SHARON — Ezra Schwartz excelled on the baseball diamond, and mentored youngsters at a New Hampshire summer camp. After graduating from a Jewish high school in Brookline this spring, he set his sights on spending a year abroad in Israel, studying at a yeshiva and doing volunteer work.
On Thursday, Schwartz, an 18-year-old from Sharon, was killed in the West Bank when a van he was traveling in came under attack by a Palestinian gunman, who opened fire on a line of cars stuck in traffic.
Schwartz and other students in his program had spent Thursday visiting a memorial to three teenagers killed in the West Bank last year and delivered food to Israeli soldiers stationed nearby, according to Israeli news site Ynet. The Israeli military said two others — an Israeli and a Palestinian — were killed in the attack, and seven others were wounded. Security forces surrounded and arrested the gunman.
The shooting was part of a wave of violence that began in September over tensions surrounding a Jerusalem holy site sacred to Jews and Muslims. In an earlier attack Thursday in Tel Aviv, two Israeli men were fatally stabbed in a building being used as an improvised synagogue for afternoon prayers.
Palestinians accuse Israel of plotting to take over the hilltop compound known to Jews as the Temple Mount and to Muslims as the Noble Sanctuary, an accusation the Israelis deny.
Palestinian attacks have claimed the lives of 17 Israelis since the flare-up began. At least 84 Palestinians have been killed by Israeli fire, 52 of them said by Israel to be attackers, the remainder killed in clashes with Israeli troops.
Responding to the two fatal attacks Thursday, Israel’s prime minister, Benjamin Netanyahu, wrote on his Facebook page that “behind these terrorist attacks stands radical Islam, which seeks to destroy us, the same radical Islam that struck in Paris and threatens all of Europe.”
“Whoever condemned the attacks in France needs to condemn the attacks in Israel,” Netanyahu wrote. “It’s the same terror. Whoever does not do this is a hypocrite and blind.”
Schwartz’s violent death touched off a wave of anger and grief in the Boston area and beyond.
Jewish groups condemned the attack, and at the Maimonides School in Brookline, where Schwartz graduated earlier this year, students were sent home early.
“The entire Maimonides School community is profoundly saddened as we mourn the tragic loss of our recent graduate Ezra Schwartz, Class of 2015, who was murdered in a terrorist attack today in Israel,” said Naty Katz, the head of school. “Our thoughts and prayers are with Ezra’s family, classmates and friends.”
Schwartz’s relatives could not be reached for comment.
In Sharon, a police officer was parked outside the Schwartz family home on Thursday night.
The officer said his family would not be making public statements.
Dozens of people gathered inside Young Israel of Sharon, an Orthodox synagogue near the Schwartz family home, and offered prayers for Schwartz and his relatives.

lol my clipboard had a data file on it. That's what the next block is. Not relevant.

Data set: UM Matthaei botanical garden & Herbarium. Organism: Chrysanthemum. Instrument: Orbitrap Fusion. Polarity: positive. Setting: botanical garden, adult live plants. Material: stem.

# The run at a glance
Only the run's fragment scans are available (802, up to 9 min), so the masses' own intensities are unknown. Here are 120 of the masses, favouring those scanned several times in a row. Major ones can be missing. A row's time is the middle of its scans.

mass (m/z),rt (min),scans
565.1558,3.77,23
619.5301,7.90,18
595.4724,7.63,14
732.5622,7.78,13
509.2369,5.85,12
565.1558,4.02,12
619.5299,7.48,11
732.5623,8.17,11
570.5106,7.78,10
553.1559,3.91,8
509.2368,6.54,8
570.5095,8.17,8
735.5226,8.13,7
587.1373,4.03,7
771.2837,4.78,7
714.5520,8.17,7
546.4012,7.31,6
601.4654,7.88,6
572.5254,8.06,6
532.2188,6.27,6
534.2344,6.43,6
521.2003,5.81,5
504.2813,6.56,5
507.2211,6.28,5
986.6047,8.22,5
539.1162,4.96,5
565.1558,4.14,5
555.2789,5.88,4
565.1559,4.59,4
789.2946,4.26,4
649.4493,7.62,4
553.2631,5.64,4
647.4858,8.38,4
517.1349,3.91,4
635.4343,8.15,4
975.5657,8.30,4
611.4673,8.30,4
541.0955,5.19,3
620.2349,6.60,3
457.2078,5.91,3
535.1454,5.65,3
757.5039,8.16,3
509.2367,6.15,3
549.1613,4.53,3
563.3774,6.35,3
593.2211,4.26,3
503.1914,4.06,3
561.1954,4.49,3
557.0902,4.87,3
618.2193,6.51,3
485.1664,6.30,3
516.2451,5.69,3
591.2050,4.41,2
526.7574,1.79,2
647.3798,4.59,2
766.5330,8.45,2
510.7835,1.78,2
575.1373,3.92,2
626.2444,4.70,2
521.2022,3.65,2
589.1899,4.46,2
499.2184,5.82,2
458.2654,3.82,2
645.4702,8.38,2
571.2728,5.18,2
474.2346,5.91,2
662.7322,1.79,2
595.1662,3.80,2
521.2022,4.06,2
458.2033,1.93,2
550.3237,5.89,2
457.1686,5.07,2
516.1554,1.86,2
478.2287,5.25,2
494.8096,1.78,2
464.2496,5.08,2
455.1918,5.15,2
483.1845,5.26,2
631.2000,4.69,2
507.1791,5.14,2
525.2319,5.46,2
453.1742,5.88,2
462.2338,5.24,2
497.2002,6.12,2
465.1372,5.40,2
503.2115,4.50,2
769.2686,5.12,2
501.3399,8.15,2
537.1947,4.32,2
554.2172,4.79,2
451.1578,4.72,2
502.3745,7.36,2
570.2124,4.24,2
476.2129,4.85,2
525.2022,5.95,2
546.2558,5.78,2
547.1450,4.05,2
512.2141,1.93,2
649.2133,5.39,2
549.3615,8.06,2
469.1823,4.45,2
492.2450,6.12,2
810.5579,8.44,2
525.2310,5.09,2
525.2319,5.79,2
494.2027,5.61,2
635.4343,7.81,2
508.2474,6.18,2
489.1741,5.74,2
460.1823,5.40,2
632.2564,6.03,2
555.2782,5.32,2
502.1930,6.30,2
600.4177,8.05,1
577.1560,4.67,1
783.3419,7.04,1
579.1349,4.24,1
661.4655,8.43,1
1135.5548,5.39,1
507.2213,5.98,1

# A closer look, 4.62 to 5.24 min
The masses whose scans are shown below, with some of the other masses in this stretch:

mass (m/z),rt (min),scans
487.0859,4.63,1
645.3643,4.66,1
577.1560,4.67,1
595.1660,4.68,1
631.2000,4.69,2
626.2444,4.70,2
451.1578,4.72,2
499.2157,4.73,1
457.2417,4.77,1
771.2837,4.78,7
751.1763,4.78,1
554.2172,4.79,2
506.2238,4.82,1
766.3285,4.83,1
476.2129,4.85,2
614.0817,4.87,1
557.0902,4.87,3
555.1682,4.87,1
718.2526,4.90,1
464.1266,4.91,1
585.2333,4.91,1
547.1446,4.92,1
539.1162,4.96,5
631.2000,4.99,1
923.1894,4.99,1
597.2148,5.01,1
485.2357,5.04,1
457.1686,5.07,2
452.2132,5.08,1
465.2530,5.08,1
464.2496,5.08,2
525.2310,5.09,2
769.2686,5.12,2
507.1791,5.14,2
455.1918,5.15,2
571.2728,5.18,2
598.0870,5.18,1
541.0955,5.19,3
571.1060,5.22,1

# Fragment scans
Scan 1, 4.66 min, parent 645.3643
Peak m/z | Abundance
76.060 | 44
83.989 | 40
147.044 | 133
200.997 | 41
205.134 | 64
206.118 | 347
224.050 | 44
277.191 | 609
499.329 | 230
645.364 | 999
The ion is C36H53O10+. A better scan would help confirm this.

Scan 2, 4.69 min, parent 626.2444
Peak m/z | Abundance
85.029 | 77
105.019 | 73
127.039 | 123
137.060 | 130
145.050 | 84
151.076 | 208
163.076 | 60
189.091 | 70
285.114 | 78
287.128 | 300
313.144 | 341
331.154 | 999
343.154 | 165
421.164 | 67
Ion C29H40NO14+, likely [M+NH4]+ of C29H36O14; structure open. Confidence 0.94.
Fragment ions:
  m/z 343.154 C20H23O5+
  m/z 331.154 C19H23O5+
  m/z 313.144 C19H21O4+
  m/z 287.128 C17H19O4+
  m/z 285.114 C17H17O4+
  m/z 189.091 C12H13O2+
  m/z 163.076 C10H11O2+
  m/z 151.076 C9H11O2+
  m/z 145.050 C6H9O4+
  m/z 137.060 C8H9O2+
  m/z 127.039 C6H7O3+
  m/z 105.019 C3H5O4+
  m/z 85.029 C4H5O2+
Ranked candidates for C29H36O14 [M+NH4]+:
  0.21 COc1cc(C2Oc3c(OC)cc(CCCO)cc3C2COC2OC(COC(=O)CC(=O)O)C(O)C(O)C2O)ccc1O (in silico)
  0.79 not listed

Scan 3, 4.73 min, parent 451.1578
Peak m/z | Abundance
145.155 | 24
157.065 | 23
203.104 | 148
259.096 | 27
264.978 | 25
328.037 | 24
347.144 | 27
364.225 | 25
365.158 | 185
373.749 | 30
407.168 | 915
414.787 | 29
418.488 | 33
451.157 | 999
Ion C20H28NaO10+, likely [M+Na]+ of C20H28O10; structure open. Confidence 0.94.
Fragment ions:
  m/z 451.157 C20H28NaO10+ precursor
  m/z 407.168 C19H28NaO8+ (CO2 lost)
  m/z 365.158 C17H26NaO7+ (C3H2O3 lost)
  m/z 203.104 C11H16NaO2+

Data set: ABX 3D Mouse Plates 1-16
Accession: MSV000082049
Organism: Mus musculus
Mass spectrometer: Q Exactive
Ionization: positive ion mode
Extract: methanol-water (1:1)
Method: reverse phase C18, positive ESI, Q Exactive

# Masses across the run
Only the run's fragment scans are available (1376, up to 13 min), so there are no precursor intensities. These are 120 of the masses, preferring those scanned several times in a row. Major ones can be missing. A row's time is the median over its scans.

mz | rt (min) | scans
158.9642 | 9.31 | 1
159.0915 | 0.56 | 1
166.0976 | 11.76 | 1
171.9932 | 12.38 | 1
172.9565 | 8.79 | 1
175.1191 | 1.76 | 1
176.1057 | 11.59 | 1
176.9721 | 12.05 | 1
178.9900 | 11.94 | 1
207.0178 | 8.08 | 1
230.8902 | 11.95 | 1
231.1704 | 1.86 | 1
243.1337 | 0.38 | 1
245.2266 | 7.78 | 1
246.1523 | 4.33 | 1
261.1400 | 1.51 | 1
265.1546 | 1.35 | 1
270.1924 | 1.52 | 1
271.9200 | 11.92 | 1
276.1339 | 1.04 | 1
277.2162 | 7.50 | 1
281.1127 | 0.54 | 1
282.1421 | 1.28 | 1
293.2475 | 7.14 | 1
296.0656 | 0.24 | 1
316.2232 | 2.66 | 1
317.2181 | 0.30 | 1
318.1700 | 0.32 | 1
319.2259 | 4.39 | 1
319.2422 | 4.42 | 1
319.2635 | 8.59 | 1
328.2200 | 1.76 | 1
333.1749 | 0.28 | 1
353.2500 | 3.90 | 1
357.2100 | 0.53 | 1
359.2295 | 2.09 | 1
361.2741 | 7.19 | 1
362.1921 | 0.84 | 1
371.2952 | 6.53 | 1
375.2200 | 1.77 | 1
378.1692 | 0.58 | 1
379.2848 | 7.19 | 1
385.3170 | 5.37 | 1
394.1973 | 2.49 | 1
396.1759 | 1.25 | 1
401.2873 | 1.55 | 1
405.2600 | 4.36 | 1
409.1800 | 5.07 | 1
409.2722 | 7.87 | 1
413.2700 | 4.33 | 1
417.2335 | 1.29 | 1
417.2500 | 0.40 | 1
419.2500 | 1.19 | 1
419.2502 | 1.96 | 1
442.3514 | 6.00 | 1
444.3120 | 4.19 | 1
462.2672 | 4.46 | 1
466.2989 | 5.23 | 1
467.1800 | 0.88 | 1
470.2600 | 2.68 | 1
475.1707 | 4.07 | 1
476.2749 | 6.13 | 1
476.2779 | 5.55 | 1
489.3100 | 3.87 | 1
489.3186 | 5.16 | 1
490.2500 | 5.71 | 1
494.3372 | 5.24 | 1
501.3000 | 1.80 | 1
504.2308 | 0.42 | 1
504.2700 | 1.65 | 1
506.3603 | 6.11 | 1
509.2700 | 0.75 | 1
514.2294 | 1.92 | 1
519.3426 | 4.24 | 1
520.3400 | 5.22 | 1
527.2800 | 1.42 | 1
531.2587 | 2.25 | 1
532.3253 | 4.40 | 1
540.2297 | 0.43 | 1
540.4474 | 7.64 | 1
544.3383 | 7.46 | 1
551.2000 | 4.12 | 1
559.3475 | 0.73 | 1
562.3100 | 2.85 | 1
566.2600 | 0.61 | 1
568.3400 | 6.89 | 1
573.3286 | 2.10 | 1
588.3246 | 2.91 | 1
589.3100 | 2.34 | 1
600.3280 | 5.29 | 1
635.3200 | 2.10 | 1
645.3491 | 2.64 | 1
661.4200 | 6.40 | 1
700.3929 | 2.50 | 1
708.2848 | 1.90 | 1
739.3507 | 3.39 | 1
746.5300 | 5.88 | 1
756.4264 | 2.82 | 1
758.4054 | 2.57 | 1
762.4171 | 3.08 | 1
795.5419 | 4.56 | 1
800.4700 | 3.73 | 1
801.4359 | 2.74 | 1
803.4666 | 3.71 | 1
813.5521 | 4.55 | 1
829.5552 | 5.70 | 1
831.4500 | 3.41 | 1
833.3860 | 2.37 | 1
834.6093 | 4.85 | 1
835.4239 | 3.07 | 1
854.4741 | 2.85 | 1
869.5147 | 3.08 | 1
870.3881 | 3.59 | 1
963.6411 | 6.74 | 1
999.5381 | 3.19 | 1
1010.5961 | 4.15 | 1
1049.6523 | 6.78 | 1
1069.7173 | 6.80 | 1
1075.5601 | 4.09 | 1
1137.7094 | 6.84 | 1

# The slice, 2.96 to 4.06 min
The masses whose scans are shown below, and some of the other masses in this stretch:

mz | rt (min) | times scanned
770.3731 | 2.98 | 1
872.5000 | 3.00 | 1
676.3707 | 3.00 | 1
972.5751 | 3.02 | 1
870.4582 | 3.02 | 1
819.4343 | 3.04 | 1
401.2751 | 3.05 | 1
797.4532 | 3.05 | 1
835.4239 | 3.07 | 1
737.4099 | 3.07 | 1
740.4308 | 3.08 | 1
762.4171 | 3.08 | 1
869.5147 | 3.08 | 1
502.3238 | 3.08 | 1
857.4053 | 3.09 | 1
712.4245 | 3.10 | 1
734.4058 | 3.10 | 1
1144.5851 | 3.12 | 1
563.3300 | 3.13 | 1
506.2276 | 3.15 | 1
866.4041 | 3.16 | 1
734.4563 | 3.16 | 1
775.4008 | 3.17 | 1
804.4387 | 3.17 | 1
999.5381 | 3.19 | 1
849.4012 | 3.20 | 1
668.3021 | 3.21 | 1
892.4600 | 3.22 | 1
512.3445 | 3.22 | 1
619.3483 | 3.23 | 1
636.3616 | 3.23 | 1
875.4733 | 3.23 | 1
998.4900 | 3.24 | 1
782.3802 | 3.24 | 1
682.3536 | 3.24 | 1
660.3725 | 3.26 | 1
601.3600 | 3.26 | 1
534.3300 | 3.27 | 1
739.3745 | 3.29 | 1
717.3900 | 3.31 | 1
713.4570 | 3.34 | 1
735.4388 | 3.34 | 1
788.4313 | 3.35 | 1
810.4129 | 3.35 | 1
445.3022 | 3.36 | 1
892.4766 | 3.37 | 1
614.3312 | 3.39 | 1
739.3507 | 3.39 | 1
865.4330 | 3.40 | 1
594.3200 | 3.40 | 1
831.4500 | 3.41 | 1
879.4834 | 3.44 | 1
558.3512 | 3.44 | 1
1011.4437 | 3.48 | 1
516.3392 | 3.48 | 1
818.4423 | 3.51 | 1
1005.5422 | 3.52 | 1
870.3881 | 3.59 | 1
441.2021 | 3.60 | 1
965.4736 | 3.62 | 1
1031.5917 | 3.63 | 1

Among the attendees was Andy Warren, 48, of Sharon, who described Schwartz as a “sweet boy.”
“He cared about his community, cared a lot about his friends and family,” Warren said. “One of our own.”
Schwartz had worked as a counselor at Camp Yavneh in New Hampshire for many years, said Debbie Sussman, the camp’s director.
“The kids just loved him,” she said. “He was a great kid. A really sweet guy.”
Sarah Salinger, a longtime friend who went to camp with Schwartz, said he was an inspiring, compassionate spirit.
“Ezra was caring, kind, silly, and always wanted to make those around him laugh,” she said. “Ezra always had the right intentions and will always be my best friend.”
At Yeshiva University in New York, where many students knew Schwartz, Rabbi Kenneth Brander said his killing came as a terrible shock.
“So many of our students are feeling a sense of pain and bewilderment,” he said.
In a letter sent to students, Brander wrote that a “great darkness has befallen our people.”
A gathering for students was scheduled for Thursday evening, with counselors on hand.
The group’s chairman, Natan Sharansky, the Soviet-born human rights activist and politician, said he had personally expressed condolences to Schwartz’s family.
“Ezra came to Israel not only to study but also to be a part of the vibrant Israeli experience,” the group said in a post on its Facebook page. “This makes his death even more tragic.”
The US Department of State said it had extended condolences to his family and friends, as did the Consulate General of Israel to New England.
The Anti-Defamation League condemned the attacks and said Schwartz’s killing was heartbreaking.Material from the Associated Press was used in this report. Globe correspondent Alexandra Koktsidis contributed to this report. Peter Schworm can be reached at firstname.lastname@example.org. Follow him on Twitter @globepete. Travis Andersen can be reached at email@example.com. Follow him on Twitter @TAGlobe.